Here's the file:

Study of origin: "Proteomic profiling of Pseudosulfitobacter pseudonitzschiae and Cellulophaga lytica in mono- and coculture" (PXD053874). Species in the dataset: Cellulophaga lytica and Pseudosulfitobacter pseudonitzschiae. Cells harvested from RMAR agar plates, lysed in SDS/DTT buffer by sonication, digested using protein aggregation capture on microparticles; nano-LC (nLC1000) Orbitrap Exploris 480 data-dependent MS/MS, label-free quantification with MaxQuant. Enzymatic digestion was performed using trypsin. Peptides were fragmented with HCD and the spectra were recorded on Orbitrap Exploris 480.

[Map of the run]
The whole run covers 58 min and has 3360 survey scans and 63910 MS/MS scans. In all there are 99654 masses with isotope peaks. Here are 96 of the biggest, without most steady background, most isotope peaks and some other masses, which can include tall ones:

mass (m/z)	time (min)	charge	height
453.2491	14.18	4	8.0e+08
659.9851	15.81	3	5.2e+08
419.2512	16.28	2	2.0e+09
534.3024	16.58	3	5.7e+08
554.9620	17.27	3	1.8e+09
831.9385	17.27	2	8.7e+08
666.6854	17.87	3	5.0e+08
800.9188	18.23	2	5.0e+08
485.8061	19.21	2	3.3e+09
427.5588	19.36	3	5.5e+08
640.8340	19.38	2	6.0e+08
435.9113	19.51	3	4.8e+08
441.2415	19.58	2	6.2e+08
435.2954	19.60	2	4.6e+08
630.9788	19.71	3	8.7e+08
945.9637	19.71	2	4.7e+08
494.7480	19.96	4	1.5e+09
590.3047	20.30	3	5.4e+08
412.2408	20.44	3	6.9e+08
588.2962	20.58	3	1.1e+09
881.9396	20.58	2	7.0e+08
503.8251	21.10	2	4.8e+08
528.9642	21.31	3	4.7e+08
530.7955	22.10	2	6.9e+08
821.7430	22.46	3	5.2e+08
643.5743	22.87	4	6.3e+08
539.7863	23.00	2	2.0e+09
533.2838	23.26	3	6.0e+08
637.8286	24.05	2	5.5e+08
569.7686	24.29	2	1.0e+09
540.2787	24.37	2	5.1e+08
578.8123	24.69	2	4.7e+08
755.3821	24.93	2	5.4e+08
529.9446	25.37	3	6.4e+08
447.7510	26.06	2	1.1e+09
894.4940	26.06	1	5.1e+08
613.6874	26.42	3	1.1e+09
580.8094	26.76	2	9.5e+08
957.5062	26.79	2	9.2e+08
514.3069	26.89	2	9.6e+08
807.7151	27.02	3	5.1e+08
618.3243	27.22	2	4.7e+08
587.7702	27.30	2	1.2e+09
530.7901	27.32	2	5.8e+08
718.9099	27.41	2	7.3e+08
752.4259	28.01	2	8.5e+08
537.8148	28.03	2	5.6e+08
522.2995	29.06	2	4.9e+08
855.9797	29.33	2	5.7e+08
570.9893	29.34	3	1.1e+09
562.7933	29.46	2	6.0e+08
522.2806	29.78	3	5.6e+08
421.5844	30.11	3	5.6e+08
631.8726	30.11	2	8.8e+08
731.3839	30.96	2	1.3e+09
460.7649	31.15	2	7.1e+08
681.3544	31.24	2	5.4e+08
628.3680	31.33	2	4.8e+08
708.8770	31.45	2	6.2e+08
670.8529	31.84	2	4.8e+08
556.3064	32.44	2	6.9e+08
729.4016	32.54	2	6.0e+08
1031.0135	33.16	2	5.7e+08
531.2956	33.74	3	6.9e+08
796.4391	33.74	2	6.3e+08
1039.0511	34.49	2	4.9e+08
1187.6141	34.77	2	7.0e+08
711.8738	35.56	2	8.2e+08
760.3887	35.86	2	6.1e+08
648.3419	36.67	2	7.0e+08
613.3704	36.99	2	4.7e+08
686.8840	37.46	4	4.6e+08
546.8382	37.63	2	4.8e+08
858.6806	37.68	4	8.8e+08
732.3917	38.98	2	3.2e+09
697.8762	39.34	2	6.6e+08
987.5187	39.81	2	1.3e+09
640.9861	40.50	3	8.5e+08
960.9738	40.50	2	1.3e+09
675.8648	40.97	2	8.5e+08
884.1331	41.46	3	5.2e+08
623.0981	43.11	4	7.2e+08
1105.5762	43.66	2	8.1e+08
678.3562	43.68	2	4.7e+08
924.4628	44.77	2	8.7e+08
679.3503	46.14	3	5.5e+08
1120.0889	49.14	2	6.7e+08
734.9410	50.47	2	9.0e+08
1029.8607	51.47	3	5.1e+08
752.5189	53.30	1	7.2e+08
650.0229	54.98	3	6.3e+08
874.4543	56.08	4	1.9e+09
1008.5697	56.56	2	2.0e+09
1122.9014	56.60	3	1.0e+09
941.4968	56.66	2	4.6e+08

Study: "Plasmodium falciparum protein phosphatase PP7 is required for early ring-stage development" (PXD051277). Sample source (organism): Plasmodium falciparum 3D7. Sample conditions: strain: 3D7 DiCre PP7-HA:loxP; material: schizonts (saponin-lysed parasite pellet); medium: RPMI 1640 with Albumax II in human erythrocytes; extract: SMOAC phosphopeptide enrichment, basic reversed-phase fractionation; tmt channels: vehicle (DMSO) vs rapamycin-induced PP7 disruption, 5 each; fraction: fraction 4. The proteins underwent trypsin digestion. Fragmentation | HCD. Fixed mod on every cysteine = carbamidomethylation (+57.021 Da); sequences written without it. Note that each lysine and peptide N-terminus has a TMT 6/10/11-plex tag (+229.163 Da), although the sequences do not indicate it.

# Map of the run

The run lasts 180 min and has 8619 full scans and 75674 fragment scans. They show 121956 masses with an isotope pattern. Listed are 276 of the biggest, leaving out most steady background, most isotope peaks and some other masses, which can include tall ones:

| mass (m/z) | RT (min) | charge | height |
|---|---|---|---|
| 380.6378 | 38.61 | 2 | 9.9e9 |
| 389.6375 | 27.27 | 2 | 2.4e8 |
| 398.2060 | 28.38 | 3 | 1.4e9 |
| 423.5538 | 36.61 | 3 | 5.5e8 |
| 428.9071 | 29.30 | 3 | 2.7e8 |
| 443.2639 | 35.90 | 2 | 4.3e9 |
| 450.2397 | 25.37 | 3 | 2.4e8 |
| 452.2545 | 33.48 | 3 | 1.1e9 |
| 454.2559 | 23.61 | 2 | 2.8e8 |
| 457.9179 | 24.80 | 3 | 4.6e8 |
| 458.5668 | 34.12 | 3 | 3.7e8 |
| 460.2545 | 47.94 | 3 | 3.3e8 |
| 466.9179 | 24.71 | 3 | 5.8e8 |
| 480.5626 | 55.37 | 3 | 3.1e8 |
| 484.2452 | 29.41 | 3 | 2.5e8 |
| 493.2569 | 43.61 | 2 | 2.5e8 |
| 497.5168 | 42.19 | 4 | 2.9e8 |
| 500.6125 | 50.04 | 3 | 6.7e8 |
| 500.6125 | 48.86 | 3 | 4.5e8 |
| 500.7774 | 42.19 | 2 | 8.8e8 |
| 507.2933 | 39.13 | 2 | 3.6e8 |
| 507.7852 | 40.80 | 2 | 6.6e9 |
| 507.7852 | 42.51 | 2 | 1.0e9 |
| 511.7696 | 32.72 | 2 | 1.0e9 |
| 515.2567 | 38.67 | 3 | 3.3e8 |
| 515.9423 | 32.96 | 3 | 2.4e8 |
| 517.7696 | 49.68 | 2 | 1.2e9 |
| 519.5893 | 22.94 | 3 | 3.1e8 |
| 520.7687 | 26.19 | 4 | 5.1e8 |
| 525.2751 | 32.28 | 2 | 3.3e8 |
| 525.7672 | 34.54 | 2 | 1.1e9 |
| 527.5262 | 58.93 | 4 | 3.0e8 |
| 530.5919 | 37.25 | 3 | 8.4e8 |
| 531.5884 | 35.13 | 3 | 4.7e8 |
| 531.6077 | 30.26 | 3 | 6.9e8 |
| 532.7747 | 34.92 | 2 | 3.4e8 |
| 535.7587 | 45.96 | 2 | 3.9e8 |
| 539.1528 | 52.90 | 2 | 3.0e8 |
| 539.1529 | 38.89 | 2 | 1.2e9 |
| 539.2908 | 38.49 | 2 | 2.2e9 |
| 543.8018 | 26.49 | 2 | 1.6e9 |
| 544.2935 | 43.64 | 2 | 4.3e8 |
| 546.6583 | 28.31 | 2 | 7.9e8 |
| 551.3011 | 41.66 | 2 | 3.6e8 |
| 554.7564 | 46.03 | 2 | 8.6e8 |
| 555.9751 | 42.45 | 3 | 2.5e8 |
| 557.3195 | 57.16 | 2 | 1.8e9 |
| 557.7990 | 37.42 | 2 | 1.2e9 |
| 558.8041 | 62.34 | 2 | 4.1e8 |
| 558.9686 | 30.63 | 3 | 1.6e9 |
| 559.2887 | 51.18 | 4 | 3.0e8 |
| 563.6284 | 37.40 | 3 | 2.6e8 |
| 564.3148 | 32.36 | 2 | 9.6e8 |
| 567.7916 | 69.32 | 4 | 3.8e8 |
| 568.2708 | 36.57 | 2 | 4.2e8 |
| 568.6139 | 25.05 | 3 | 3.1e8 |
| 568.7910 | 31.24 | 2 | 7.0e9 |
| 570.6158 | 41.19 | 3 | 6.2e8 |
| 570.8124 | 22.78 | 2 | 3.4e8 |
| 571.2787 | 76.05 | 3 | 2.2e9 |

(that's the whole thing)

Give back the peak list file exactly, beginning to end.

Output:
Study of origin: "Proteomic profiling of Pseudosulfitobacter pseudonitzschiae and Cellulophaga lytica in mono- and coculture" (PXD053874). Species in the dataset: Cellulophaga lytica and Pseudosulfitobacter pseudonitzschiae. Cells harvested from RMAR agar plates, lysed in SDS/DTT buffer by sonication, digested using protein aggregation capture on microparticles; nano-LC (nLC1000) Orbitrap Exploris 480 data-dependent MS/MS, label-free quantification with MaxQuant. Enzymatic digestion was performed using trypsin. Peptides were fragmented with HCD and the spectra were recorded on Orbitrap Exploris 480.

[Map of the run]
The whole run covers 58 min and has 3360 survey scans and 63910 MS/MS scans. In all there are 99654 masses with isotope peaks. Here are 96 of the biggest, without most steady background, most isotope peaks and some other masses, which can include tall ones:

mass (m/z)	time (min)	charge	height
453.2491	14.18	4	8.0e+08
659.9851	15.81	3	5.2e+08
419.2512	16.28	2	2.0e+09
534.3024	16.58	3	5.7e+08
554.9620	17.27	3	1.8e+09
831.9385	17.27	2	8.7e+08
666.6854	17.87	3	5.0e+08
800.9188	18.23	2	5.0e+08
485.8061	19.21	2	3.3e+09
427.5588	19.36	3	5.5e+08
640.8340	19.38	2	6.0e+08
435.9113	19.51	3	4.8e+08
441.2415	19.58	2	6.2e+08
435.2954	19.60	2	4.6e+08
630.9788	19.71	3	8.7e+08
945.9637	19.71	2	4.7e+08
494.7480	19.96	4	1.5e+09
590.3047	20.30	3	5.4e+08
412.2408	20.44	3	6.9e+08
588.2962	20.58	3	1.1e+09
881.9396	20.58	2	7.0e+08
503.8251	21.10	2	4.8e+08
528.9642	21.31	3	4.7e+08
530.7955	22.10	2	6.9e+08
821.7430	22.46	3	5.2e+08
643.5743	22.87	4	6.3e+08
539.7863	23.00	2	2.0e+09
533.2838	23.26	3	6.0e+08
637.8286	24.05	2	5.5e+08
569.7686	24.29	2	1.0e+09
540.2787	24.37	2	5.1e+08
578.8123	24.69	2	4.7e+08
755.3821	24.93	2	5.4e+08
529.9446	25.37	3	6.4e+08
447.7510	26.06	2	1.1e+09
894.4940	26.06	1	5.1e+08
613.6874	26.42	3	1.1e+09
580.8094	26.76	2	9.5e+08
957.5062	26.79	2	9.2e+08
514.3069	26.89	2	9.6e+08
807.7151	27.02	3	5.1e+08
618.3243	27.22	2	4.7e+08
587.7702	27.30	2	1.2e+09
530.7901	27.32	2	5.8e+08
718.9099	27.41	2	7.3e+08
752.4259	28.01	2	8.5e+08
537.8148	28.03	2	5.6e+08
522.2995	29.06	2	4.9e+08
855.9797	29.33	2	5.7e+08
570.9893	29.34	3	1.1e+09
562.7933	29.46	2	6.0e+08
522.2806	29.78	3	5.6e+08
421.5844	30.11	3	5.6e+08
631.8726	30.11	2	8.8e+08
731.3839	30.96	2	1.3e+09
460.7649	31.15	2	7.1e+08
681.3544	31.24	2	5.4e+08
628.3680	31.33	2	4.8e+08
708.8770	31.45	2	6.2e+08
670.8529	31.84	2	4.8e+08
556.3064	32.44	2	6.9e+08
729.4016	32.54	2	6.0e+08
1031.0135	33.16	2	5.7e+08
531.2956	33.74	3	6.9e+08
796.4391	33.74	2	6.3e+08
1039.0511	34.49	2	4.9e+08
1187.6141	34.77	2	7.0e+08
711.8738	35.56	2	8.2e+08
760.3887	35.86	2	6.1e+08
648.3419	36.67	2	7.0e+08
613.3704	36.99	2	4.7e+08
686.8840	37.46	4	4.6e+08
546.8382	37.63	2	4.8e+08
858.6806	37.68	4	8.8e+08
732.3917	38.98	2	3.2e+09
697.8762	39.34	2	6.6e+08
987.5187	39.81	2	1.3e+09
640.9861	40.50	3	8.5e+08
960.9738	40.50	2	1.3e+09
675.8648	40.97	2	8.5e+08
884.1331	41.46	3	5.2e+08
623.0981	43.11	4	7.2e+08
1105.5762	43.66	2	8.1e+08
678.3562	43.68	2	4.7e+08
924.4628	44.77	2	8.7e+08
679.3503	46.14	3	5.5e+08
1120.0889	49.14	2	6.7e+08
734.9410	50.47	2	9.0e+08
1029.8607	51.47	3	5.1e+08
752.5189	53.30	1	7.2e+08
650.0229	54.98	3	6.3e+08
874.4543	56.08	4	1.9e+09
1008.5697	56.56	2	2.0e+09
1122.9014	56.60	3	1.0e+09
941.4968	56.66	2	4.6e+08

Study: "Plasmodium falciparum protein phosphatase PP7 is required for early ring-stage development" (PXD051277). Sample source (organism): Plasmodium falciparum 3D7. Sample conditions: strain: 3D7 DiCre PP7-HA:loxP; material: schizonts (saponin-lysed parasite pellet); medium: RPMI 1640 with Albumax II in human erythrocytes; extract: SMOAC phosphopeptide enrichment, basic reversed-phase fractionation; tmt channels: vehicle (DMSO) vs rapamycin-induced PP7 disruption, 5 each; fraction: fraction 4. The proteins underwent trypsin digestion. Fragmentation | HCD. Fixed mod on every cysteine = carbamidomethylation (+57.021 Da); sequences written without it. Note that each lysine and peptide N-terminus has a TMT 6/10/11-plex tag (+229.163 Da), although the sequences do not indicate it.

# Map of the run

The run lasts 180 min and has 8619 full scans and 75674 fragment scans. They show 121956 masses with an isotope pattern. Listed are 276 of the biggest, leaving out most steady background, most isotope peaks and some other masses, which can include tall ones:

| mass (m/z) | RT (min) | charge | height |
|---|---|---|---|
| 380.6378 | 38.61 | 2 | 9.9e9 |
| 389.6375 | 27.27 | 2 | 2.4e8 |
| 398.2060 | 28.38 | 3 | 1.4e9 |
| 423.5538 | 36.61 | 3 | 5.5e8 |
| 428.9071 | 29.30 | 3 | 2.7e8 |
| 443.2639 | 35.90 | 2 | 4.3e9 |
| 450.2397 | 25.37 | 3 | 2.4e8 |
| 452.2545 | 33.48 | 3 | 1.1e9 |
| 454.2559 | 23.61 | 2 | 2.8e8 |
| 457.9179 | 24.80 | 3 | 4.6e8 |
| 458.5668 | 34.12 | 3 | 3.7e8 |
| 460.2545 | 47.94 | 3 | 3.3e8 |
| 466.9179 | 24.71 | 3 | 5.8e8 |
| 480.5626 | 55.37 | 3 | 3.1e8 |
| 484.2452 | 29.41 | 3 | 2.5e8 |
| 493.2569 | 43.61 | 2 | 2.5e8 |
| 497.5168 | 42.19 | 4 | 2.9e8 |
| 500.6125 | 50.04 | 3 | 6.7e8 |
| 500.6125 | 48.86 | 3 | 4.5e8 |
| 500.7774 | 42.19 | 2 | 8.8e8 |
| 507.2933 | 39.13 | 2 | 3.6e8 |
| 507.7852 | 40.80 | 2 | 6.6e9 |
| 507.7852 | 42.51 | 2 | 1.0e9 |
| 511.7696 | 32.72 | 2 | 1.0e9 |
| 515.2567 | 38.67 | 3 | 3.3e8 |
| 515.9423 | 32.96 | 3 | 2.4e8 |
| 517.7696 | 49.68 | 2 | 1.2e9 |
| 519.5893 | 22.94 | 3 | 3.1e8 |
| 520.7687 | 26.19 | 4 | 5.1e8 |
| 525.2751 | 32.28 | 2 | 3.3e8 |
| 525.7672 | 34.54 | 2 | 1.1e9 |
| 527.5262 | 58.93 | 4 | 3.0e8 |
| 530.5919 | 37.25 | 3 | 8.4e8 |
| 531.5884 | 35.13 | 3 | 4.7e8 |
| 531.6077 | 30.26 | 3 | 6.9e8 |
| 532.7747 | 34.92 | 2 | 3.4e8 |
| 535.7587 | 45.96 | 2 | 3.9e8 |
| 539.1528 | 52.90 | 2 | 3.0e8 |
| 539.1529 | 38.89 | 2 | 1.2e9 |
| 539.2908 | 38.49 | 2 | 2.2e9 |
| 543.8018 | 26.49 | 2 | 1.6e9 |
| 544.2935 | 43.64 | 2 | 4.3e8 |
| 546.6583 | 28.31 | 2 | 7.9e8 |
| 551.3011 | 41.66 | 2 | 3.6e8 |
| 554.7564 | 46.03 | 2 | 8.6e8 |
| 555.9751 | 42.45 | 3 | 2.5e8 |
| 557.3195 | 57.16 | 2 | 1.8e9 |
| 557.7990 | 37.42 | 2 | 1.2e9 |
| 558.8041 | 62.34 | 2 | 4.1e8 |
| 558.9686 | 30.63 | 3 | 1.6e9 |
| 559.2887 | 51.18 | 4 | 3.0e8 |
| 563.6284 | 37.40 | 3 | 2.6e8 |
| 564.3148 | 32.36 | 2 | 9.6e8 |
| 567.7916 | 69.32 | 4 | 3.8e8 |
| 568.2708 | 36.57 | 2 | 4.2e8 |
| 568.6139 | 25.05 | 3 | 3.1e8 |
| 568.7910 | 31.24 | 2 | 7.0e9 |
| 570.6158 | 41.19 | 3 | 6.2e8 |
| 570.8124 | 22.78 | 2 | 3.4e8 |
| 571.2787 | 76.05 | 3 | 2.2e9 |